Leigh Buchanan Bienen: Works

Site header showing Leigh Buchanan Bienen (L) with book library (R)

Title: Leigh Bienen Considers Adaptation in Chicago
: Leigh Buchanan Bienen
Publisher: Women in Theater Journal Online
Issue: June 5, 2019
Description: Augie, Bellow, Frankenstein and Me. In 1964 I returned with my family from Kampala, Uganda, where we had lived for two years, and was hired by Saul Bellow to read, answer and categorize some of the letters he received in response to that most epistolary of novels, Herzog. It was Bellow’s second big commercial success, (the one which would make him rich, although he later complained his ex-wives took the money) the first being The Adventures of Augie March, in 1953, now transformed into a play at Court Theatre at the University of Chicago, where it has been extended into late June, in a production the Wall Street Journal called: “..a full fledged play.. totally and triumphantly successful, [a] three and a half hour seriocomic extravaganza, so light on its feet it scarcely feels two hours long….” [Terry Teachout, “‘The Adventures of Augie March’: Chicago Kid Makes Good,” Wall Street Journal, May 22, 2019 (p. A19).]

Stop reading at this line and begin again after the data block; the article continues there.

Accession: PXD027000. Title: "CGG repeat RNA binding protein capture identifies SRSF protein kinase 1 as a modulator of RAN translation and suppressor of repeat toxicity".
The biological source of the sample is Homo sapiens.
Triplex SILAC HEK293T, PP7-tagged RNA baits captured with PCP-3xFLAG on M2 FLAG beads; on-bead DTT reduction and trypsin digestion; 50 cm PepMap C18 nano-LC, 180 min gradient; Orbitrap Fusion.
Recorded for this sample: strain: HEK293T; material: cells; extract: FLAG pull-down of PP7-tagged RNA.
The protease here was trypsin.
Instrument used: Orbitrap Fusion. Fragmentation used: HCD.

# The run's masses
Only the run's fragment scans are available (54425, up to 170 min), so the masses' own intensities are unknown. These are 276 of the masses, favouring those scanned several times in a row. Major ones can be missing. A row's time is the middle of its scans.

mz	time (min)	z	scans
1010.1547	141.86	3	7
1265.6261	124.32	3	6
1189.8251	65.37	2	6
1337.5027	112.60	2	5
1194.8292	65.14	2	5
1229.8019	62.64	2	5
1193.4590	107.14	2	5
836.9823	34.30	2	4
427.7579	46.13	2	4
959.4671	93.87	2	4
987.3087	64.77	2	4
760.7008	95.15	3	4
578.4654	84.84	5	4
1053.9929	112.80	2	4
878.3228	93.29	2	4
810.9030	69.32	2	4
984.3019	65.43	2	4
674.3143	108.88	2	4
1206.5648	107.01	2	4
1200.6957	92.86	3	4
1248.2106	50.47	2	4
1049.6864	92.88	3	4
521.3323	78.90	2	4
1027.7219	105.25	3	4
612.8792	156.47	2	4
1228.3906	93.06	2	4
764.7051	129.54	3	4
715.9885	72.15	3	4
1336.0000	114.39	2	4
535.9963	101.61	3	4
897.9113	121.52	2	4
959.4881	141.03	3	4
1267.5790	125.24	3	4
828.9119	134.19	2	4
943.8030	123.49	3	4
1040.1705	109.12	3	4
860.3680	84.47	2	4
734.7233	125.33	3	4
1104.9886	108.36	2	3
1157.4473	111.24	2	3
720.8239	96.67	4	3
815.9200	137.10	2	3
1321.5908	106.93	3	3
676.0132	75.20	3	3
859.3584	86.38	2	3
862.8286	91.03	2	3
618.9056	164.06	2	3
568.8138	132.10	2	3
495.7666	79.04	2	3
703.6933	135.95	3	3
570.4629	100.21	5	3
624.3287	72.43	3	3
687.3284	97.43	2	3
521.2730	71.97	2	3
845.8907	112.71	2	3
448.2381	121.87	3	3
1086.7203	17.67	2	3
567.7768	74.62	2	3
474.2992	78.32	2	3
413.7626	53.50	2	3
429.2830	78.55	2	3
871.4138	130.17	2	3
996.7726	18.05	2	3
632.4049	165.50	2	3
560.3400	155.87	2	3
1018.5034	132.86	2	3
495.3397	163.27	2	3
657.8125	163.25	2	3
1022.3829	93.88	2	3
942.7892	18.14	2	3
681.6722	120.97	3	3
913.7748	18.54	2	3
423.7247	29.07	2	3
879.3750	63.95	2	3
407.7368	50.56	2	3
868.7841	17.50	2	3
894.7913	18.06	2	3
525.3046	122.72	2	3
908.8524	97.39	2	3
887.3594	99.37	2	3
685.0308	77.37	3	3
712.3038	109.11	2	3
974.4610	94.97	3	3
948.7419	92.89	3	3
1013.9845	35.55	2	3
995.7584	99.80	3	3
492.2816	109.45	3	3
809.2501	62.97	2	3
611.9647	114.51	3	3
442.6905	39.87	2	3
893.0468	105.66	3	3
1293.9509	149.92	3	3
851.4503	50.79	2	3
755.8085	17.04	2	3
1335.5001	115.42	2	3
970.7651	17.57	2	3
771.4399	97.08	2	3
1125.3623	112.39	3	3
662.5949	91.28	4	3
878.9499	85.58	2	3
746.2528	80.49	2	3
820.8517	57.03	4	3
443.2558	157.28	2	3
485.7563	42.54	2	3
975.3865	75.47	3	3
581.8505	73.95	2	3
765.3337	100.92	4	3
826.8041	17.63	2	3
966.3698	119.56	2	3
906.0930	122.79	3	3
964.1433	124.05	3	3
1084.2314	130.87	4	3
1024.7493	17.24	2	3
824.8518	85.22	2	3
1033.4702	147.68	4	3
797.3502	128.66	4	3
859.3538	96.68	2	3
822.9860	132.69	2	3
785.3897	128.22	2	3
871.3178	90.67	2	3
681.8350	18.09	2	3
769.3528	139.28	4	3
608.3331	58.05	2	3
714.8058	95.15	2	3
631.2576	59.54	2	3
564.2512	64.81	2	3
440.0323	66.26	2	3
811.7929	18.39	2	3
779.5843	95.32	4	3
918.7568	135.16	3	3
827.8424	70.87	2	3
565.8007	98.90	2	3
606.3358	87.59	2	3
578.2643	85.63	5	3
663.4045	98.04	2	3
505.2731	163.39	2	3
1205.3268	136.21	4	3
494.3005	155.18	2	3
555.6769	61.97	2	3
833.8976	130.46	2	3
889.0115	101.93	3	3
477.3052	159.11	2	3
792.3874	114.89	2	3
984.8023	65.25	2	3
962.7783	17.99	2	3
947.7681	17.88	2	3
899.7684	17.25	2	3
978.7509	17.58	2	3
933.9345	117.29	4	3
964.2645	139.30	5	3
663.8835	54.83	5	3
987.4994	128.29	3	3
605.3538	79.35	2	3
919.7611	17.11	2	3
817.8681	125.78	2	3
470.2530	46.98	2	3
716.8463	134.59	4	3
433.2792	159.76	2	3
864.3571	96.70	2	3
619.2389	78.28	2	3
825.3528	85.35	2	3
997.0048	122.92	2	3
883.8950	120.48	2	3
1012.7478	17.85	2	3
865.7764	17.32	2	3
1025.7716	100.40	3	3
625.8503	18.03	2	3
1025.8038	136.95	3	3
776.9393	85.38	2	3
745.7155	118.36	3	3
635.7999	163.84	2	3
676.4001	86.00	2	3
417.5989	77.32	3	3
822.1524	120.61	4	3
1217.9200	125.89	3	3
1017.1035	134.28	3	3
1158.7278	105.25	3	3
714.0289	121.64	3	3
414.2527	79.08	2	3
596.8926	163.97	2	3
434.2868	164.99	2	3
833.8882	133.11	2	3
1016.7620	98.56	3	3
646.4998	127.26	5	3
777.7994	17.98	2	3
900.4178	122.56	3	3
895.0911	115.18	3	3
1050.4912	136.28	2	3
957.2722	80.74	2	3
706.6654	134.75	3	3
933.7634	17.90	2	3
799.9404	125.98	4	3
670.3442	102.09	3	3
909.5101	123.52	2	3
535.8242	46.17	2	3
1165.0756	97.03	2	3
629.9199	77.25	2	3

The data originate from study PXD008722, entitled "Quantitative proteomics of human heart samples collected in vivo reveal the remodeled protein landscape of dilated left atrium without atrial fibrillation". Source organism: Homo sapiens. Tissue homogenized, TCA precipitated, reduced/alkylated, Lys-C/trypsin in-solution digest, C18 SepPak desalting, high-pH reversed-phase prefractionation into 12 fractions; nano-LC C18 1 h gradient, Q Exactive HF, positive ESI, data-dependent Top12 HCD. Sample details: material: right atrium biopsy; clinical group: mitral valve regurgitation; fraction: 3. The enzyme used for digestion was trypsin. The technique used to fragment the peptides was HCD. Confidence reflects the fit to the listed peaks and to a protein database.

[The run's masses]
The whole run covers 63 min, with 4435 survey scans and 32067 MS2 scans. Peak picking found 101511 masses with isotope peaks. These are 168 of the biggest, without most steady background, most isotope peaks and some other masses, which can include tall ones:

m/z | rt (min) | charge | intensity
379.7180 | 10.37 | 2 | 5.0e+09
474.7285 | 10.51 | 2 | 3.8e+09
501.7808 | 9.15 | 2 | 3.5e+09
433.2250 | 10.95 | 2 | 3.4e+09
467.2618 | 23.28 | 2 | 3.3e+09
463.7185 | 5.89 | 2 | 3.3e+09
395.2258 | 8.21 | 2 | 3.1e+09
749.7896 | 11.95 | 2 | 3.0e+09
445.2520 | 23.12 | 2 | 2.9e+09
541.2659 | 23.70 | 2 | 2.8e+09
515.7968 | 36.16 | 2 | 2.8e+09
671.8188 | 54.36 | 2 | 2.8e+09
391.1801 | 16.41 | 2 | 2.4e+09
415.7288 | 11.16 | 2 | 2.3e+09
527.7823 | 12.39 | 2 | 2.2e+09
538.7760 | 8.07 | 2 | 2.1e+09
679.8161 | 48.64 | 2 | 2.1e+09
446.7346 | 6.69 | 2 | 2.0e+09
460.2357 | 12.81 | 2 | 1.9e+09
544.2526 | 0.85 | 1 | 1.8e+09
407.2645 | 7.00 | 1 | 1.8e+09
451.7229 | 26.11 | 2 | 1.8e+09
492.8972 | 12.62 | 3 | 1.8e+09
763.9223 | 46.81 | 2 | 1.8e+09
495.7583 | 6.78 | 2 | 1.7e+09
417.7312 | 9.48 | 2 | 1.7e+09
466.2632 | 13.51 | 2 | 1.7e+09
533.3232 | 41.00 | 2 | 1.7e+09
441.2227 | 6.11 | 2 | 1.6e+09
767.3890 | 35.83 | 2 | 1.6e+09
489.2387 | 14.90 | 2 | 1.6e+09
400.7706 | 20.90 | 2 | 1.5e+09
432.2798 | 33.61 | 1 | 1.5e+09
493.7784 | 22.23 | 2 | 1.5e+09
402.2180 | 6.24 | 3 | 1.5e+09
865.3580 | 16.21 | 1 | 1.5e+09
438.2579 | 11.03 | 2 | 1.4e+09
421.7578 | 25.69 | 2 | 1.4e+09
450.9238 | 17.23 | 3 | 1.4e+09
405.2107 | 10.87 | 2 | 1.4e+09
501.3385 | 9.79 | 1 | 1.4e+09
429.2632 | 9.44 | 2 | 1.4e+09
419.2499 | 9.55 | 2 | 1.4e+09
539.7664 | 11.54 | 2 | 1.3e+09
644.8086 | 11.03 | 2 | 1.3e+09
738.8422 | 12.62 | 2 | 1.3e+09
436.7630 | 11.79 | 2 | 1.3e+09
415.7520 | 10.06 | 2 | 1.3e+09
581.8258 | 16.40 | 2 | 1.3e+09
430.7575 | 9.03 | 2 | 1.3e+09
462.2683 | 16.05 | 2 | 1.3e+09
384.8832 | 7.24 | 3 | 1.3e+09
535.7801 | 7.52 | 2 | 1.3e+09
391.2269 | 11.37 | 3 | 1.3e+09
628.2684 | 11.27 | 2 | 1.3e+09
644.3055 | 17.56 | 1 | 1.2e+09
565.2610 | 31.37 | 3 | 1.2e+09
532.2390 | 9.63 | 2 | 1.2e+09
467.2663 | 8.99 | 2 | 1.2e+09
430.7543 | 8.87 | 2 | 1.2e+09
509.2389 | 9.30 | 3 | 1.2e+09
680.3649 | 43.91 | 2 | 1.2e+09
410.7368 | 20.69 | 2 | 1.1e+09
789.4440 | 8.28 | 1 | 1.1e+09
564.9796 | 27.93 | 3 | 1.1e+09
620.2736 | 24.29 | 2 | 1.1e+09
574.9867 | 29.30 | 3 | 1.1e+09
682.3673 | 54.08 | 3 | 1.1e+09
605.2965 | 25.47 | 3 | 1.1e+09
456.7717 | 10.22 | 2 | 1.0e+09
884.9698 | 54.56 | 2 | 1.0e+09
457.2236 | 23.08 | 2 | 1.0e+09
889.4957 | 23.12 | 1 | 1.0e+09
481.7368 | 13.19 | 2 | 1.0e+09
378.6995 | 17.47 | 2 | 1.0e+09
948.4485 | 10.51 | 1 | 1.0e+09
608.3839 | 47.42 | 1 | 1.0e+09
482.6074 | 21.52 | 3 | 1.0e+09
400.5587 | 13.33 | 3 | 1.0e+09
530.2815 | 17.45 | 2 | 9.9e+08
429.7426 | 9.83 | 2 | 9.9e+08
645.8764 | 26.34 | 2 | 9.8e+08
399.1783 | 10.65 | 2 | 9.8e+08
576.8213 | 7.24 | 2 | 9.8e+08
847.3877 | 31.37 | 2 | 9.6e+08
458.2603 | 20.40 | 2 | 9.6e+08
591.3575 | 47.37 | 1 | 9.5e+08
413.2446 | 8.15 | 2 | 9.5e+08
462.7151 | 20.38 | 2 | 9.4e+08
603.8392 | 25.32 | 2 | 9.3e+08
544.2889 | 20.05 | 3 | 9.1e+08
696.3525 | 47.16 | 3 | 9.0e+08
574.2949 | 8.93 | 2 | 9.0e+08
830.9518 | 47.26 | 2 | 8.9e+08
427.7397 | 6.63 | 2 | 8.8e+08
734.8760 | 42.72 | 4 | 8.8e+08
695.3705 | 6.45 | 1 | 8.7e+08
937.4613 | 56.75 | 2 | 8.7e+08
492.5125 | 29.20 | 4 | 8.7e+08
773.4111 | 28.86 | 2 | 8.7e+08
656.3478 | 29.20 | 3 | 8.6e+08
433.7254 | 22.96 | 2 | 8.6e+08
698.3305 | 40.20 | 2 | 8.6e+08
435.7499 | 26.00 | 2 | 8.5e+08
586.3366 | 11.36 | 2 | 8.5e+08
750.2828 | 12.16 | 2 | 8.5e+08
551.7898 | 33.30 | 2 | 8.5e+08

Adding on to the theme of linear writing transformed into theatre, expertly developed by the playwright David Auburn (author of the Pulitzer Prize winning Proof) in collaboration with Court Theatre’s artistic director Charles Newell, is an exhibit of manuscripts, notebooks (including the notebook containing the first draft of the novel) as well as letters and other handwritings from the University of Chicago’s Special Collections of Bellow’s papers.

This trope appears graphically in the images of handwriting, faint and blurry, scrolling across the stage in Augie March, and again on the shadowed steel of the giant Chicago railroad bridge under which the actions and adventures of the novel are reimagined– as time and generation jumping scenes, on several continents — on a mostly bare stage where simple props, a table, some chairs, are carried on and off by the actors.

At the same time that Court Theatre is presenting a theatre version of The Adventures of Augie March on the south side of Chicago, Lookingglass Theatre has opened another new adaptation of a novel, Mary Shelley’s Frankenstein in the downtown Watertower Waterworks, by David Catlin, the theatre artist, director and Lookingglass ensemble member known for other stage adaptations including Lookingglass Alice, Moby Dick, and The Little Prince. [Mary Shelley’s Frankenstein will run through the summer.]…


Link to article: Women in Theater Journal Online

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